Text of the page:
The Walden Effect: Farming, simple living, permaculture, and invention.


Wod shed in the snowMonday night as we read by solar flashlight, the telephone rang!  I'm a confirmed phone-o-phobe, but that sound was the nicest one I'd heard in days.  I leapt up and pounced on the receiver, then enthused in my father's ear, called my Mom and sister, and even talked to my equally phone-phobic brother.

Earlier that day, I'd resorted to putting a letter to my mother in the mailbox to assure her that I was alive.  When I got her on the phone, it was clear that Mom had been worried, but she also told me how she'd often been snowed in at my childhood farm and unable to contact her own mother for a solid month.  "No news is good news," Mom said...then admitted that she'd emailed two of my neighbors to check on me.

Daddy gave me equally good words of wisdom.  "Isn't it nice to go without so that you'll really appreciate power when you have it?"  I have to admit that in the past I've wished my ancestors hadn't opened up Pandora's box of industrialization.  But living without for just three days, I can completely understand how we ended up in our current era of modern conveniences.

Tuesday morning, the phone was once again dead.  Farewell, civilization!

One of these days I'm going to get up to date, really....  For now, though, enjoy reading our backstory, then check out our microbusiness ebook.

This post is part of our Two Weeks Without Electricity series.  Read all of the entries:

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About us: Anna Hess and Mark Hamilton spent over a decade living self-sufficiently in the mountains of Virginia before moving north to start over from scratch in the foothills of Ohio. They've experimented with permaculture, no-till gardening, trailersteading, home-based microbusinesses and much more, writing about their adventures in both blogs and books.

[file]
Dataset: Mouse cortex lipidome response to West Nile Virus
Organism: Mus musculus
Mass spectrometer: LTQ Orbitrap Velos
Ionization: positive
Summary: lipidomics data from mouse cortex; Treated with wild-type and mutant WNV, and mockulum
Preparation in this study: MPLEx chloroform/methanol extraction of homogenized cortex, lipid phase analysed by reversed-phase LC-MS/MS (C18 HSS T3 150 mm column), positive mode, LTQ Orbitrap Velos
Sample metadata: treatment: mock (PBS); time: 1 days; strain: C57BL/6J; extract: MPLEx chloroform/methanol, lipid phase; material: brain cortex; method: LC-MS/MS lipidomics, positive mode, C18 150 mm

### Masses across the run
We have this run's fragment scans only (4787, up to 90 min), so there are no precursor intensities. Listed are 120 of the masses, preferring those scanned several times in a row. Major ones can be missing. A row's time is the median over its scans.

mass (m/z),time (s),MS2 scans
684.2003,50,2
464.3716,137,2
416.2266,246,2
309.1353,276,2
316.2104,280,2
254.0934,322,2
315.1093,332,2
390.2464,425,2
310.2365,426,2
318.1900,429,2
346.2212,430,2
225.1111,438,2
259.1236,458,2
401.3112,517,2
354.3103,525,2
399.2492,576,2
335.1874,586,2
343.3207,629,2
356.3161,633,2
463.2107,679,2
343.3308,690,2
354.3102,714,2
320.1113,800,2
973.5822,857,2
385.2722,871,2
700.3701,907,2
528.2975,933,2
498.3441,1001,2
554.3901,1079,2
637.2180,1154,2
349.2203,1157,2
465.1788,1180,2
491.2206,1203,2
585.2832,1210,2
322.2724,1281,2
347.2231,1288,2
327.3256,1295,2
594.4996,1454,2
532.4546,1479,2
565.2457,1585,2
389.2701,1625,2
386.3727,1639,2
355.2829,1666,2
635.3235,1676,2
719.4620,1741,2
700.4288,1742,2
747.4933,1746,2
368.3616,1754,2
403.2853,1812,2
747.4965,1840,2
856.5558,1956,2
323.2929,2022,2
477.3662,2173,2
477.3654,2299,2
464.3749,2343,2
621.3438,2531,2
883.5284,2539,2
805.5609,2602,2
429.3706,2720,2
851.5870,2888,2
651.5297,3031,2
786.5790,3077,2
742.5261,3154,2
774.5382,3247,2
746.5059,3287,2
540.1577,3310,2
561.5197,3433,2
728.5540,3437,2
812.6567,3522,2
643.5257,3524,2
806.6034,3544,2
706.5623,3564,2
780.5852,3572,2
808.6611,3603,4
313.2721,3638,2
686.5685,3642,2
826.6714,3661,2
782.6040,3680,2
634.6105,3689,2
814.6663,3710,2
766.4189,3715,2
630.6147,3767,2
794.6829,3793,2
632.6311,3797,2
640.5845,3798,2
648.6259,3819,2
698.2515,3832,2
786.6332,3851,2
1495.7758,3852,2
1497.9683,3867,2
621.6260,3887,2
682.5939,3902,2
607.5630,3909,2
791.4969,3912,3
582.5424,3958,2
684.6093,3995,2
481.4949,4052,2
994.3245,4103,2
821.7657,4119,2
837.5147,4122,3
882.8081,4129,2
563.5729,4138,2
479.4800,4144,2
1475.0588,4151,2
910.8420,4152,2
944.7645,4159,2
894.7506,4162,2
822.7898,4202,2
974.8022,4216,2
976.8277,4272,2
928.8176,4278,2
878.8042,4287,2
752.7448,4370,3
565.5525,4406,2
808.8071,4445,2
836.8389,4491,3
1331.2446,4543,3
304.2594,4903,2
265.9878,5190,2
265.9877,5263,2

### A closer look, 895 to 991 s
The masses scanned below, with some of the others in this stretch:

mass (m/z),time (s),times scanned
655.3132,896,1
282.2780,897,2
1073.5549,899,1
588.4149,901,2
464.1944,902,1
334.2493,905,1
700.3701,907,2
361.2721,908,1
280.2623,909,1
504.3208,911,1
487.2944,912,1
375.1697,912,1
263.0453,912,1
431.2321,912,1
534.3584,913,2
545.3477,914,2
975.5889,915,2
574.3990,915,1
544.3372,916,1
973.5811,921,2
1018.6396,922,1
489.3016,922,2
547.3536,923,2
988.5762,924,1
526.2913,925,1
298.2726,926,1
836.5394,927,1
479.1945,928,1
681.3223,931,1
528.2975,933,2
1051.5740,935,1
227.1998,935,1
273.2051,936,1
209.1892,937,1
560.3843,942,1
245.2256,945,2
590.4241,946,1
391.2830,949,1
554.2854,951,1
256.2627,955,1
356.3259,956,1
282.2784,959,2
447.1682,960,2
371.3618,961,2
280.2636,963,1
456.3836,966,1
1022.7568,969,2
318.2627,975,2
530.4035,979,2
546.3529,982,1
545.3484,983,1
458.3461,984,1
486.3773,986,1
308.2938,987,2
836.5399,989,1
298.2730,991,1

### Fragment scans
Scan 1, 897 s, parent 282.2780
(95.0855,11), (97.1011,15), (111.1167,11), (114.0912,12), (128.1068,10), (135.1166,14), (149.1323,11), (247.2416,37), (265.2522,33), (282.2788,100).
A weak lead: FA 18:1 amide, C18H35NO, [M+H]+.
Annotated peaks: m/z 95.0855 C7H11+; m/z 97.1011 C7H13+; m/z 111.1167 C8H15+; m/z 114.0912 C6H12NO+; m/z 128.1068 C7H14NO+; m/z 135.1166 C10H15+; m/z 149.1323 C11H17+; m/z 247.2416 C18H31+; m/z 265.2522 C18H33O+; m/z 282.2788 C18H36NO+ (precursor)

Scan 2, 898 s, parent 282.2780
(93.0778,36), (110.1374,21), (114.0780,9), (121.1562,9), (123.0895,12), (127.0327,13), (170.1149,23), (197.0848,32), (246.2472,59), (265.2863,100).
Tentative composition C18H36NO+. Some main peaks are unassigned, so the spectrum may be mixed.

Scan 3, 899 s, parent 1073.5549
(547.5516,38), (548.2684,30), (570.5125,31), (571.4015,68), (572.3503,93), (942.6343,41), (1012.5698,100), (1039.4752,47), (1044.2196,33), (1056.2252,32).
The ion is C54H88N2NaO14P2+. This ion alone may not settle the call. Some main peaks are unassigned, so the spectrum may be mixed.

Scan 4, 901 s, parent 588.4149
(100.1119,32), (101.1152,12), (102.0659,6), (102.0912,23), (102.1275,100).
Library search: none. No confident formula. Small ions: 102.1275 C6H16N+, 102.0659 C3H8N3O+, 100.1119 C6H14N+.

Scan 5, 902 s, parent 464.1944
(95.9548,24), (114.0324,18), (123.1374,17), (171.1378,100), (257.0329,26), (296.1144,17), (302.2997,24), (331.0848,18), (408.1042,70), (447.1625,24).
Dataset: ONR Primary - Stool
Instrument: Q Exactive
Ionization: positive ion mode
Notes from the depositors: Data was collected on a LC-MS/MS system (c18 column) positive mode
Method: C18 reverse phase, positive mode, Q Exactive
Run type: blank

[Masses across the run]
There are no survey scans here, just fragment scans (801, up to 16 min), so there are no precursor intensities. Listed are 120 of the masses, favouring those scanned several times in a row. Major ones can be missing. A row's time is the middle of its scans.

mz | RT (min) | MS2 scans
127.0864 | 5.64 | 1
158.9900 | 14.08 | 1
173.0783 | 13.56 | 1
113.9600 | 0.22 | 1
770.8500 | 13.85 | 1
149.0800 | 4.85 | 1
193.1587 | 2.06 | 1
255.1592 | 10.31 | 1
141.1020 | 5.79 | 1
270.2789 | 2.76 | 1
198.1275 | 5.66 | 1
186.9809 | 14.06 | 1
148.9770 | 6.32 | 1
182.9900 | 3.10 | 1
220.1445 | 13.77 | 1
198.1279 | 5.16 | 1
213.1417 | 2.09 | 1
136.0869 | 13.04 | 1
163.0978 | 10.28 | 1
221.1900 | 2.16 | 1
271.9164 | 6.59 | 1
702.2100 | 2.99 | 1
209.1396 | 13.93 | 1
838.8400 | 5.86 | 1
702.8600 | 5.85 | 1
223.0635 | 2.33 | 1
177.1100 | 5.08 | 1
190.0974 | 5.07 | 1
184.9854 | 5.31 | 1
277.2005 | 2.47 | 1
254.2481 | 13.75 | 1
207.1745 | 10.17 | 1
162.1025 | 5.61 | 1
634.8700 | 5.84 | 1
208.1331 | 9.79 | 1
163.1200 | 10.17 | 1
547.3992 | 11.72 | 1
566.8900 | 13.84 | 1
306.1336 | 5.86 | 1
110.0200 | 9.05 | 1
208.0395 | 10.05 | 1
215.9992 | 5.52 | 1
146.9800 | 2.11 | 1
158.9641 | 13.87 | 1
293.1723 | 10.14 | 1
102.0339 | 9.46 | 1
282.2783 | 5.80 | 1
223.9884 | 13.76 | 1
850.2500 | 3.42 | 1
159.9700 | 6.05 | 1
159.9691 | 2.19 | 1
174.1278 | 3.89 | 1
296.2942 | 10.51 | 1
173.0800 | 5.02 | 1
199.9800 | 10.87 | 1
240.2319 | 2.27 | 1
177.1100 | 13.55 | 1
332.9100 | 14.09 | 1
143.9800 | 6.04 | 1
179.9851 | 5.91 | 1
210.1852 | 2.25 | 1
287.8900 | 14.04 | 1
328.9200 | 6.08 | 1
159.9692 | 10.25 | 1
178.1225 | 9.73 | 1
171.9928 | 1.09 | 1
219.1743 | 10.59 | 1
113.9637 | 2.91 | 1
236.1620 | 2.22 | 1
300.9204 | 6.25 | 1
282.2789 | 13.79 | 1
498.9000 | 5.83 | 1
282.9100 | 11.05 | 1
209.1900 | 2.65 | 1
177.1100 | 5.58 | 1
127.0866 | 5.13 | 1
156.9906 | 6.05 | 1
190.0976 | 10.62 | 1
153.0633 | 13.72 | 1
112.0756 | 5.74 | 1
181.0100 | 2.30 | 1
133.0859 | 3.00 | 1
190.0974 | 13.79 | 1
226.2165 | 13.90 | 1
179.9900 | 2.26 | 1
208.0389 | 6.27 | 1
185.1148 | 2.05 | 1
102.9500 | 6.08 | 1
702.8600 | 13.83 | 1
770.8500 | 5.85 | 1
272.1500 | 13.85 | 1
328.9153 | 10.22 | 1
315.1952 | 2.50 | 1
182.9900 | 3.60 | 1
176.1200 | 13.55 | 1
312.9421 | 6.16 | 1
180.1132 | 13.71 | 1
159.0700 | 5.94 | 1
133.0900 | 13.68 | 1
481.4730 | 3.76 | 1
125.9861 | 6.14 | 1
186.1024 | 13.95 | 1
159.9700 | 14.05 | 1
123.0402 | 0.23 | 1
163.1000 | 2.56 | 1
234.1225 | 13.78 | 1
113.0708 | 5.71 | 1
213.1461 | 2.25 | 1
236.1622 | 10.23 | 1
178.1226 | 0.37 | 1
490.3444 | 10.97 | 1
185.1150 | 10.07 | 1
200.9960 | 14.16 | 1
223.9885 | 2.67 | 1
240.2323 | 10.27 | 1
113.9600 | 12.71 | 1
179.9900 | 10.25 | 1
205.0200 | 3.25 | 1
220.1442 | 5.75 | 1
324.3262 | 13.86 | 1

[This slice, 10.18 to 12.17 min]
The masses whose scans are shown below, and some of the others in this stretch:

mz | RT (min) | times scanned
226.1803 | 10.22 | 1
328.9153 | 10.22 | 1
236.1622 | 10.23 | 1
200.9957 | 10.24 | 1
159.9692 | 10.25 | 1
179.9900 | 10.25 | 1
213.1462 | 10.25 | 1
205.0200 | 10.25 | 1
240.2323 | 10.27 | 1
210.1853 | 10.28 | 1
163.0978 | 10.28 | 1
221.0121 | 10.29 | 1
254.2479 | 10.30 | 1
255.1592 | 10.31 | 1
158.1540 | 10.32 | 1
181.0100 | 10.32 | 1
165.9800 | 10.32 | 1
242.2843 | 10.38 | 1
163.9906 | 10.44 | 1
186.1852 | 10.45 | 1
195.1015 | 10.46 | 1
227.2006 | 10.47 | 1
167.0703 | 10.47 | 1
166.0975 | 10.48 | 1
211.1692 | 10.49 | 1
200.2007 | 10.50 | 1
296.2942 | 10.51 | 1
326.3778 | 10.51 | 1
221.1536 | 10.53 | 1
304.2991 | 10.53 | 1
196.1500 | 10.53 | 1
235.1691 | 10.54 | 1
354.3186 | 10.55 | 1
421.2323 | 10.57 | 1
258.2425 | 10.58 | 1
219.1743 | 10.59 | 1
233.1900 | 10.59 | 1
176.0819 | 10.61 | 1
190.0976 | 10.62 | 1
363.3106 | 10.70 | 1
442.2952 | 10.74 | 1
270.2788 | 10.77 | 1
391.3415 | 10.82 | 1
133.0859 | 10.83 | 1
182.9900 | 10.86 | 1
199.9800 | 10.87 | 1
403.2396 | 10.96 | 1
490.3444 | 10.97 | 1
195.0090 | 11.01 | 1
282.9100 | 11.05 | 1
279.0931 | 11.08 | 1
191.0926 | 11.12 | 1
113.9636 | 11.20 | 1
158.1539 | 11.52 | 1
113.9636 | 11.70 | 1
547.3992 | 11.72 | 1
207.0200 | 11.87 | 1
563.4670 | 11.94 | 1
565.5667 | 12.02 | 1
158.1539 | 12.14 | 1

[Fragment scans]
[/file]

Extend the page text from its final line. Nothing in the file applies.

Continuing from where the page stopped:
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Glad you are both doing well. I am enjoying reading about your adventures without power. Sometimes, as your Dad says, it really can be a special time,(though lots of work)and it's full of learning. I wanted to let you know of something I read online a while ago. If you have a heavy cast iron pot and wanted to make a stew or something, apparently, you can heat the pot and contents up to over 180 degrees F and cook it a bit. You then take it off the heat and just wrap the whole thing up in blankets and in about the same time as a crock pot, it is supposed to cook the food, without using any heat source. It is called "retained heat cooking". I have not tried it yet but it looked interesting.

Have a Merry Christmas and stay warm and dry. Glad you didn't have to drive on those icy roads. :)

Comment by Heather Thu Dec 24 14:06:13 2009
I'll have to try the cast iron "crock pot" --- it's a great idea! Thanks for sharing!
Comment by anna Thu Dec 24 17:57:01 2009

Oh what I would do to be cut off from civilization for a few weeks! I dream of a cabin with a wood burning stove and a pot of beans or stew on it... Dick Proenneke (of Alaskan fame ) would drop ingredients in a pot on the wood stove when he would leave in the morning and then come back to a cooked dinner. I dream of that some day... One day. Not for a while though I guess.

Glad you are doing OK. Looks like another weather system headed your way. We dealt with it early today (tornadoes galore) and my friends in the Ozarks are dealing with it at present.

Comment by Shannon Thu Dec 24 18:11:22 2009

We're thinking of having a traditional wood stove on hand during no-electricity times to make cooking simpler. Unfortunately, our exterior wood stove just doesn't get hot enough on the surface to cook anything. (Which is good because it means that the heat is going into the sleeve and then into the house, but bad for cooking!)

It is awfully nice to be outside the world for a few days --- alone with your thoughts and the farm. :-)

Comment by anna Thu Dec 24 19:30:35 2009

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